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Why is $\gcd(a,b)=\gcd(b,r)$ when $a = qb + r$?

Prove: $\gcd(a, b) = \gcd(a+bq, b)$

Proof:

By the division algorithm we know:

$a = b\cdot q + r \iff r = a -b\cdot q$

Thus, we see it is equivalent to prove $\gcd(a, b) = \gcd(b, r)$

To me the claim seems straight forward, since the term $a+bq$ in the $\gcd(a+bq, b)$ is "dependent" on the $a$. That is, $\gcd(bq, b) = b$, so adding an $a$ really determines the $\gcd(a+bq, b)$.

How can I formalize this and use more mathematical terms?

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marked as duplicate by Mikko Korhonen, tomasz, Noah Snyder, Hagen von Eitzen, draks ... Oct 9 '12 at 5:56

This question has been asked before and already has an answer. If those answers do not fully address your question, please ask a new question.

    
You've got two different uses of $q$. The $q$ from the division algorithm is different from the $q$ from $(a+bq,b)$. –  Thomas Andrews Sep 27 '12 at 17:17
    
Division algorithm says there are integers $x,y$ with $a=bx+y$ with $0\leq y<b$. –  Thomas Andrews Sep 27 '12 at 17:18

3 Answers 3

up vote 4 down vote accepted

I would suggest proving the result like this:

(i) Show that if $x$ divides $a$ and $b$, then $x$ divides $a+bq$ and $b$.

(ii) Show that if $x$ divides $a+bq$ and $b$, then $x$ divides $a$ and $b$.

Once you have done this, you will have shown that the set of common divisors of $a$ and $b$ is the same as the set of common divisors of $a+bq$ and $b$.

From this the result should follow easily. The final details depend on your official definition of $\gcd$. If, as is likely in your course, it is defined as the largest common divisor, then the result follows immediately. For since the sets of common divisors are the same, their largest element must be the same.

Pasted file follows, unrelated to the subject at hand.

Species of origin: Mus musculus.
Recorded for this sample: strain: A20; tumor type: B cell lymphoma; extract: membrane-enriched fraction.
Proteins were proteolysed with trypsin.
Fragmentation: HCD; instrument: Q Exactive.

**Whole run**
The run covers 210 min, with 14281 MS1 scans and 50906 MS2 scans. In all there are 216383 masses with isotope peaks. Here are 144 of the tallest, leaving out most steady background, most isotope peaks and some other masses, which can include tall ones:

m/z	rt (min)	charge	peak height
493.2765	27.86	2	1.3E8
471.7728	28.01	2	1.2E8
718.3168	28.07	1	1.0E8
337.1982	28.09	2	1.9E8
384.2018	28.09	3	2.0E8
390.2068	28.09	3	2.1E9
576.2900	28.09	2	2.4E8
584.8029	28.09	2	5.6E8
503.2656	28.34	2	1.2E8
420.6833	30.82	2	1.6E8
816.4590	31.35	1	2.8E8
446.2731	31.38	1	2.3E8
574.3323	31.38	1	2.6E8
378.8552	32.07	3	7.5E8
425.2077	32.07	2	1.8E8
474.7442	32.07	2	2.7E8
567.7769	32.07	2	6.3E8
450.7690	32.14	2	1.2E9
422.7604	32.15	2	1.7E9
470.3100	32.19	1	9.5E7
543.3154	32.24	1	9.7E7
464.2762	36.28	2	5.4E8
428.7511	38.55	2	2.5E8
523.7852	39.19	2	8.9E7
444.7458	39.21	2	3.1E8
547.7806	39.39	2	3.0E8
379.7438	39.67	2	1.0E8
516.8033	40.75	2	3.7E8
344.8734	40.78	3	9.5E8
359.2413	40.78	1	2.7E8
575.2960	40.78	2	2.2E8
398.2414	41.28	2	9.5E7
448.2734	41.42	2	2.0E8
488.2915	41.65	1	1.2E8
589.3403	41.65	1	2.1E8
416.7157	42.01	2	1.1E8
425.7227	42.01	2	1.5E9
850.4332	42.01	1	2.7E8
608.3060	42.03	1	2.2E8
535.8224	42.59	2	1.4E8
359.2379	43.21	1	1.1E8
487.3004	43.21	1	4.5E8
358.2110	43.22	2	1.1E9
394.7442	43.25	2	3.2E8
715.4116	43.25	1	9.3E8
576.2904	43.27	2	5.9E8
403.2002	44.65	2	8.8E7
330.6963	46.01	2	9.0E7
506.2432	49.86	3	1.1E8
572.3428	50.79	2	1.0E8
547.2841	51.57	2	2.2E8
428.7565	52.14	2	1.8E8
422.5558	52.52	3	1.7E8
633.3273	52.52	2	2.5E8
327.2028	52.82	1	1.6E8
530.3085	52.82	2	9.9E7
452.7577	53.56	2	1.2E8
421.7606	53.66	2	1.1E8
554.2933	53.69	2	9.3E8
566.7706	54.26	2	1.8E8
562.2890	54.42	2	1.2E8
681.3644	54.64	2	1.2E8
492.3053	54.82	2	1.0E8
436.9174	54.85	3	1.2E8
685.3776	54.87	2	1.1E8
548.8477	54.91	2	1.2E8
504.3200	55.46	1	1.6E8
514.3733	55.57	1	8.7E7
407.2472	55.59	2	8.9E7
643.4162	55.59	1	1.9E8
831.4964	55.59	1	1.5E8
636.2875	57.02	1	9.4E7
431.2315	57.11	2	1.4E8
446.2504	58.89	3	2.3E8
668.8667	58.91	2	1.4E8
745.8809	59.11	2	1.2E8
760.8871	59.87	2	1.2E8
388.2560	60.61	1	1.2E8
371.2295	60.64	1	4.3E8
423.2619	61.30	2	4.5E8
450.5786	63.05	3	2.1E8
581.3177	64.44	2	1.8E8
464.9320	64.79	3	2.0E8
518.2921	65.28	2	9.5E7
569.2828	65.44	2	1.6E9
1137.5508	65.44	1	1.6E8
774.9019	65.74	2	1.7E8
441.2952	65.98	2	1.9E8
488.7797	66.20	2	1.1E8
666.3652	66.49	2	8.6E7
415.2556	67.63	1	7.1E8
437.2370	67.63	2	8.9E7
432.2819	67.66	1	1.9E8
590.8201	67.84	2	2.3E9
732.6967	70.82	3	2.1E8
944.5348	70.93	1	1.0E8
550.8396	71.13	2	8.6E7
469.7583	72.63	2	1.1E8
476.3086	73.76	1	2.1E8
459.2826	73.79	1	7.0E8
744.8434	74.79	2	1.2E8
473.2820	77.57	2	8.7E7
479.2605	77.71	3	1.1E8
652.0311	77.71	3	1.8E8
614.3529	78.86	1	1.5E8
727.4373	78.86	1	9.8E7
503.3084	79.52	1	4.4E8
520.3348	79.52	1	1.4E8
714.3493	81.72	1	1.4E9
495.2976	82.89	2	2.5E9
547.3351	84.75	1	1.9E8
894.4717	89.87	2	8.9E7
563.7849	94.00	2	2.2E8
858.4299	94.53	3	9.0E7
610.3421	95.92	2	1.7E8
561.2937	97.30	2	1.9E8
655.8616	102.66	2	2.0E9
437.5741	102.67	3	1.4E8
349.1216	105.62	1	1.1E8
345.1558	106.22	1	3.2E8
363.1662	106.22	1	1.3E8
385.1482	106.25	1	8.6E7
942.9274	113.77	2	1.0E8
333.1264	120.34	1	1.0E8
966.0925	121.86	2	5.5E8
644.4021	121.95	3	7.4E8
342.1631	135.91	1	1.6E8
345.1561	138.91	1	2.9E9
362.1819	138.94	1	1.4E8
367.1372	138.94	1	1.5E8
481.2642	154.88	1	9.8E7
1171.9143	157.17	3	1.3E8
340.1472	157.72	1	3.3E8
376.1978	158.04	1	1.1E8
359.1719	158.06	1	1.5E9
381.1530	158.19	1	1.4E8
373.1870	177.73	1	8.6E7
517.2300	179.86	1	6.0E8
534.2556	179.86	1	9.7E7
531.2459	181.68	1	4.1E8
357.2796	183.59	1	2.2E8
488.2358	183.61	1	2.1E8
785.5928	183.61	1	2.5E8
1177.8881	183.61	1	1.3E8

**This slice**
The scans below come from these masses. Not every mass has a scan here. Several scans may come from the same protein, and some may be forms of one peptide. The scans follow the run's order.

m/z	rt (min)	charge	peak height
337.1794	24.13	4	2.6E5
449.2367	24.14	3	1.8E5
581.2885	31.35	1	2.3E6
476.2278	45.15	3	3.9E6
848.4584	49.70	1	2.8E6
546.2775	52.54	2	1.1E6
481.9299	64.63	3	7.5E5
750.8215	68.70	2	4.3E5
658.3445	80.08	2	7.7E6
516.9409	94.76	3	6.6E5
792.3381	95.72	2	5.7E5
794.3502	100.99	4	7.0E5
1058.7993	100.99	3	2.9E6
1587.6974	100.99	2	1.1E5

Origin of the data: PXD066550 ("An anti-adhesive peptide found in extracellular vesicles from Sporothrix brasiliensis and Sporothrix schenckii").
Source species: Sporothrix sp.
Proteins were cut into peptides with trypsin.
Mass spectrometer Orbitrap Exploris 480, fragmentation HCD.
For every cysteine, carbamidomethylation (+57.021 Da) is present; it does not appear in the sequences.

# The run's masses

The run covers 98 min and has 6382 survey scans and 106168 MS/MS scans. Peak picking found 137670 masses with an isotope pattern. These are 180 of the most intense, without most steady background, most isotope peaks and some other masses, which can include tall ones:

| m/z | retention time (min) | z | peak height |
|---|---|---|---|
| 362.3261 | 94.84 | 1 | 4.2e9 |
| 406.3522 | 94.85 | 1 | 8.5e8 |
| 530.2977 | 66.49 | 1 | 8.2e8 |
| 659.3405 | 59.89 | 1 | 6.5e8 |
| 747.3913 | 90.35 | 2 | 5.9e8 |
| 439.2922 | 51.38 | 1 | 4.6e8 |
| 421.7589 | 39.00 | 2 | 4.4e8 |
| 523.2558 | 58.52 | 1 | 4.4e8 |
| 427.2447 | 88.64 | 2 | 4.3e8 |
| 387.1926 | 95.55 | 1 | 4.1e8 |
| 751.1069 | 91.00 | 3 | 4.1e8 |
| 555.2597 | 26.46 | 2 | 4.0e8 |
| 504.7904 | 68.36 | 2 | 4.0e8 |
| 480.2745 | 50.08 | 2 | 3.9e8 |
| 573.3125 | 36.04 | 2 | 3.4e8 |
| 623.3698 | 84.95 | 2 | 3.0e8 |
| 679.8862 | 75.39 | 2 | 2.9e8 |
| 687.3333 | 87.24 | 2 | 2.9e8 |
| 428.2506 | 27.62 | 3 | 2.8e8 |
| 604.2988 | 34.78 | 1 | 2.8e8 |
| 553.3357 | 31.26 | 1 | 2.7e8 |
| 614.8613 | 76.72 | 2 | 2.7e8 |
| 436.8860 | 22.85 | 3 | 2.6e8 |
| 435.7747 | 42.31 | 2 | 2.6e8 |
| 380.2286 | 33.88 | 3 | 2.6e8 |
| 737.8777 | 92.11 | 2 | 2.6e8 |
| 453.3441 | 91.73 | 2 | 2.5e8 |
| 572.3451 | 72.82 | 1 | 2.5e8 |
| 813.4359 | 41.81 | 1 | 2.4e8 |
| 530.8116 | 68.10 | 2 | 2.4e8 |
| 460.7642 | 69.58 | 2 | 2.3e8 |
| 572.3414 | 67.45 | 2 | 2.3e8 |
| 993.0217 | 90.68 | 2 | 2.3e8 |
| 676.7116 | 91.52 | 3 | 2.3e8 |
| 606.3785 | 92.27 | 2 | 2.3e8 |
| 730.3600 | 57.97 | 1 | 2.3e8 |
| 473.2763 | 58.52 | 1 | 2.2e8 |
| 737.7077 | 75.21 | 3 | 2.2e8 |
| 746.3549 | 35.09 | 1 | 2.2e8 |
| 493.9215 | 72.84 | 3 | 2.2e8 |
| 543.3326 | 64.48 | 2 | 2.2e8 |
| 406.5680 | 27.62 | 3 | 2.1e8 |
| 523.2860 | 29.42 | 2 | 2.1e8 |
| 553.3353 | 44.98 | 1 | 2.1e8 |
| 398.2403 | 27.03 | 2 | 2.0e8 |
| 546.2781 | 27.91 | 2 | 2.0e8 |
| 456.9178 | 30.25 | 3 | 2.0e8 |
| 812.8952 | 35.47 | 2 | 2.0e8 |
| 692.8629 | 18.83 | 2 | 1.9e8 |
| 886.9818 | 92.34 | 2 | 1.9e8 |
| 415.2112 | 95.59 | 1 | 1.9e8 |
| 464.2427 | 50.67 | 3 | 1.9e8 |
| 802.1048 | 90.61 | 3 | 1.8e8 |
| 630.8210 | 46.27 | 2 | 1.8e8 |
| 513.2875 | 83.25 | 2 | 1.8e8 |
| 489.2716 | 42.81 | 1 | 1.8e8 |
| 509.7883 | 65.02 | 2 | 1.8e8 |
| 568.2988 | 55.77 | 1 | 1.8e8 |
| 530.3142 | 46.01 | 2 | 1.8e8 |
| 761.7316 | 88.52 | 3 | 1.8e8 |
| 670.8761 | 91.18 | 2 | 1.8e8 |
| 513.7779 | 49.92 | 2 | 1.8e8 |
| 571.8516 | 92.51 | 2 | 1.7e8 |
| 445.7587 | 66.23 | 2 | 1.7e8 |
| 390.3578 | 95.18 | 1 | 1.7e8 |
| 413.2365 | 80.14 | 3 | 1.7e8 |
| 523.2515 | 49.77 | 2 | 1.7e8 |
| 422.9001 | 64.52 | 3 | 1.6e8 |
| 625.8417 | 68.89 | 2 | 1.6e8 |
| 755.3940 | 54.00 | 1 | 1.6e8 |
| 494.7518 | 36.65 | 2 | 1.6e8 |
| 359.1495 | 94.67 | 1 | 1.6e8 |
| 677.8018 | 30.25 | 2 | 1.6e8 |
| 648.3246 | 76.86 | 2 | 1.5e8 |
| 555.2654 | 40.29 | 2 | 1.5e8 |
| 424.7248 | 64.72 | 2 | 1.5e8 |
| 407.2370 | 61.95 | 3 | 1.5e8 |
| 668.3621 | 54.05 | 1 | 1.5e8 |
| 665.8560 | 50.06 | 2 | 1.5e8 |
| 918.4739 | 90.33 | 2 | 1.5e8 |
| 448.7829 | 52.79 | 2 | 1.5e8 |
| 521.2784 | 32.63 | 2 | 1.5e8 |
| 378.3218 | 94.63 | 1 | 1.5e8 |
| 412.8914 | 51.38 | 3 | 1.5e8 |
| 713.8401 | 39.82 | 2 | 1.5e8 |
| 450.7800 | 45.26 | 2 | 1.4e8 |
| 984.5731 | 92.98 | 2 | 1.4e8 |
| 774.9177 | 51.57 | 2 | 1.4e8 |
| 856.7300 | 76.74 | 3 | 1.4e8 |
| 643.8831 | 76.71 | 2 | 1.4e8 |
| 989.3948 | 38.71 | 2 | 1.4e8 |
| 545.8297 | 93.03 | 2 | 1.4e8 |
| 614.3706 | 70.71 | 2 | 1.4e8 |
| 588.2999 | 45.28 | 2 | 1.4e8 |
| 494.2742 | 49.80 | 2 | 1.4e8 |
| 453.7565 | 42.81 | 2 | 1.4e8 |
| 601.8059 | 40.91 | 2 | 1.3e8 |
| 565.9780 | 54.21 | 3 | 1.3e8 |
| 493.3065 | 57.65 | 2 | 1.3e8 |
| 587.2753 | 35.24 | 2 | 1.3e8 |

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Hint $\ $ If $\rm\:c\:|\:b\:$ then $\rm\: c\:|\:a\iff c\:|\:a\!+\!b\,q.\:$ Thus $\rm\:a,\,b\:$ and $\rm\:a\!+\!b\,q,\,b\:$ have the same set C of common divisors $\rm\:c,\:$ hence they have the same greatest common divisor (= max C). $\ $ QED

Or: $\rm\: mod\ c\!:\ if\ \ b\equiv 0\ \ then \ \ a\equiv 0\iff a+b\,q\equiv 0,\ $ using congruence language.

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One strategy to show that two positive integers are equal is to show that they divide each other. This is common in number theory.

Let $a, b, q\in\mathbb{N}$. Let $d_1=gcd(a+bq, b)$ and $d_2=gcd(a,b)$. We show that $d_1\mid d_2$ and $d_2\mid d_1$; thus showing they are equal.

Since $d_1=gcd(a+bq, b)$ we have that $d_1\mid b$ and $d_1\mid a+bq$ but since $d_1\mid b$ we have $d_1\mid bq$ thus $d_1\mid a$ (You can show this by writing down the congruence). Since $d_1\mid a$ and $d_1\mid b$ we have $d_1\mid d_2$.

Since $d_2=gcd(a,b)$ we have $d_2\mid b$ and $d_2\mid a$. Since $d_2\mid b$ we have $d_2\mid bq$ and hence $d_2\mid a+bq$ and $d_2\mid b$ hence $d_2\mid d_1$.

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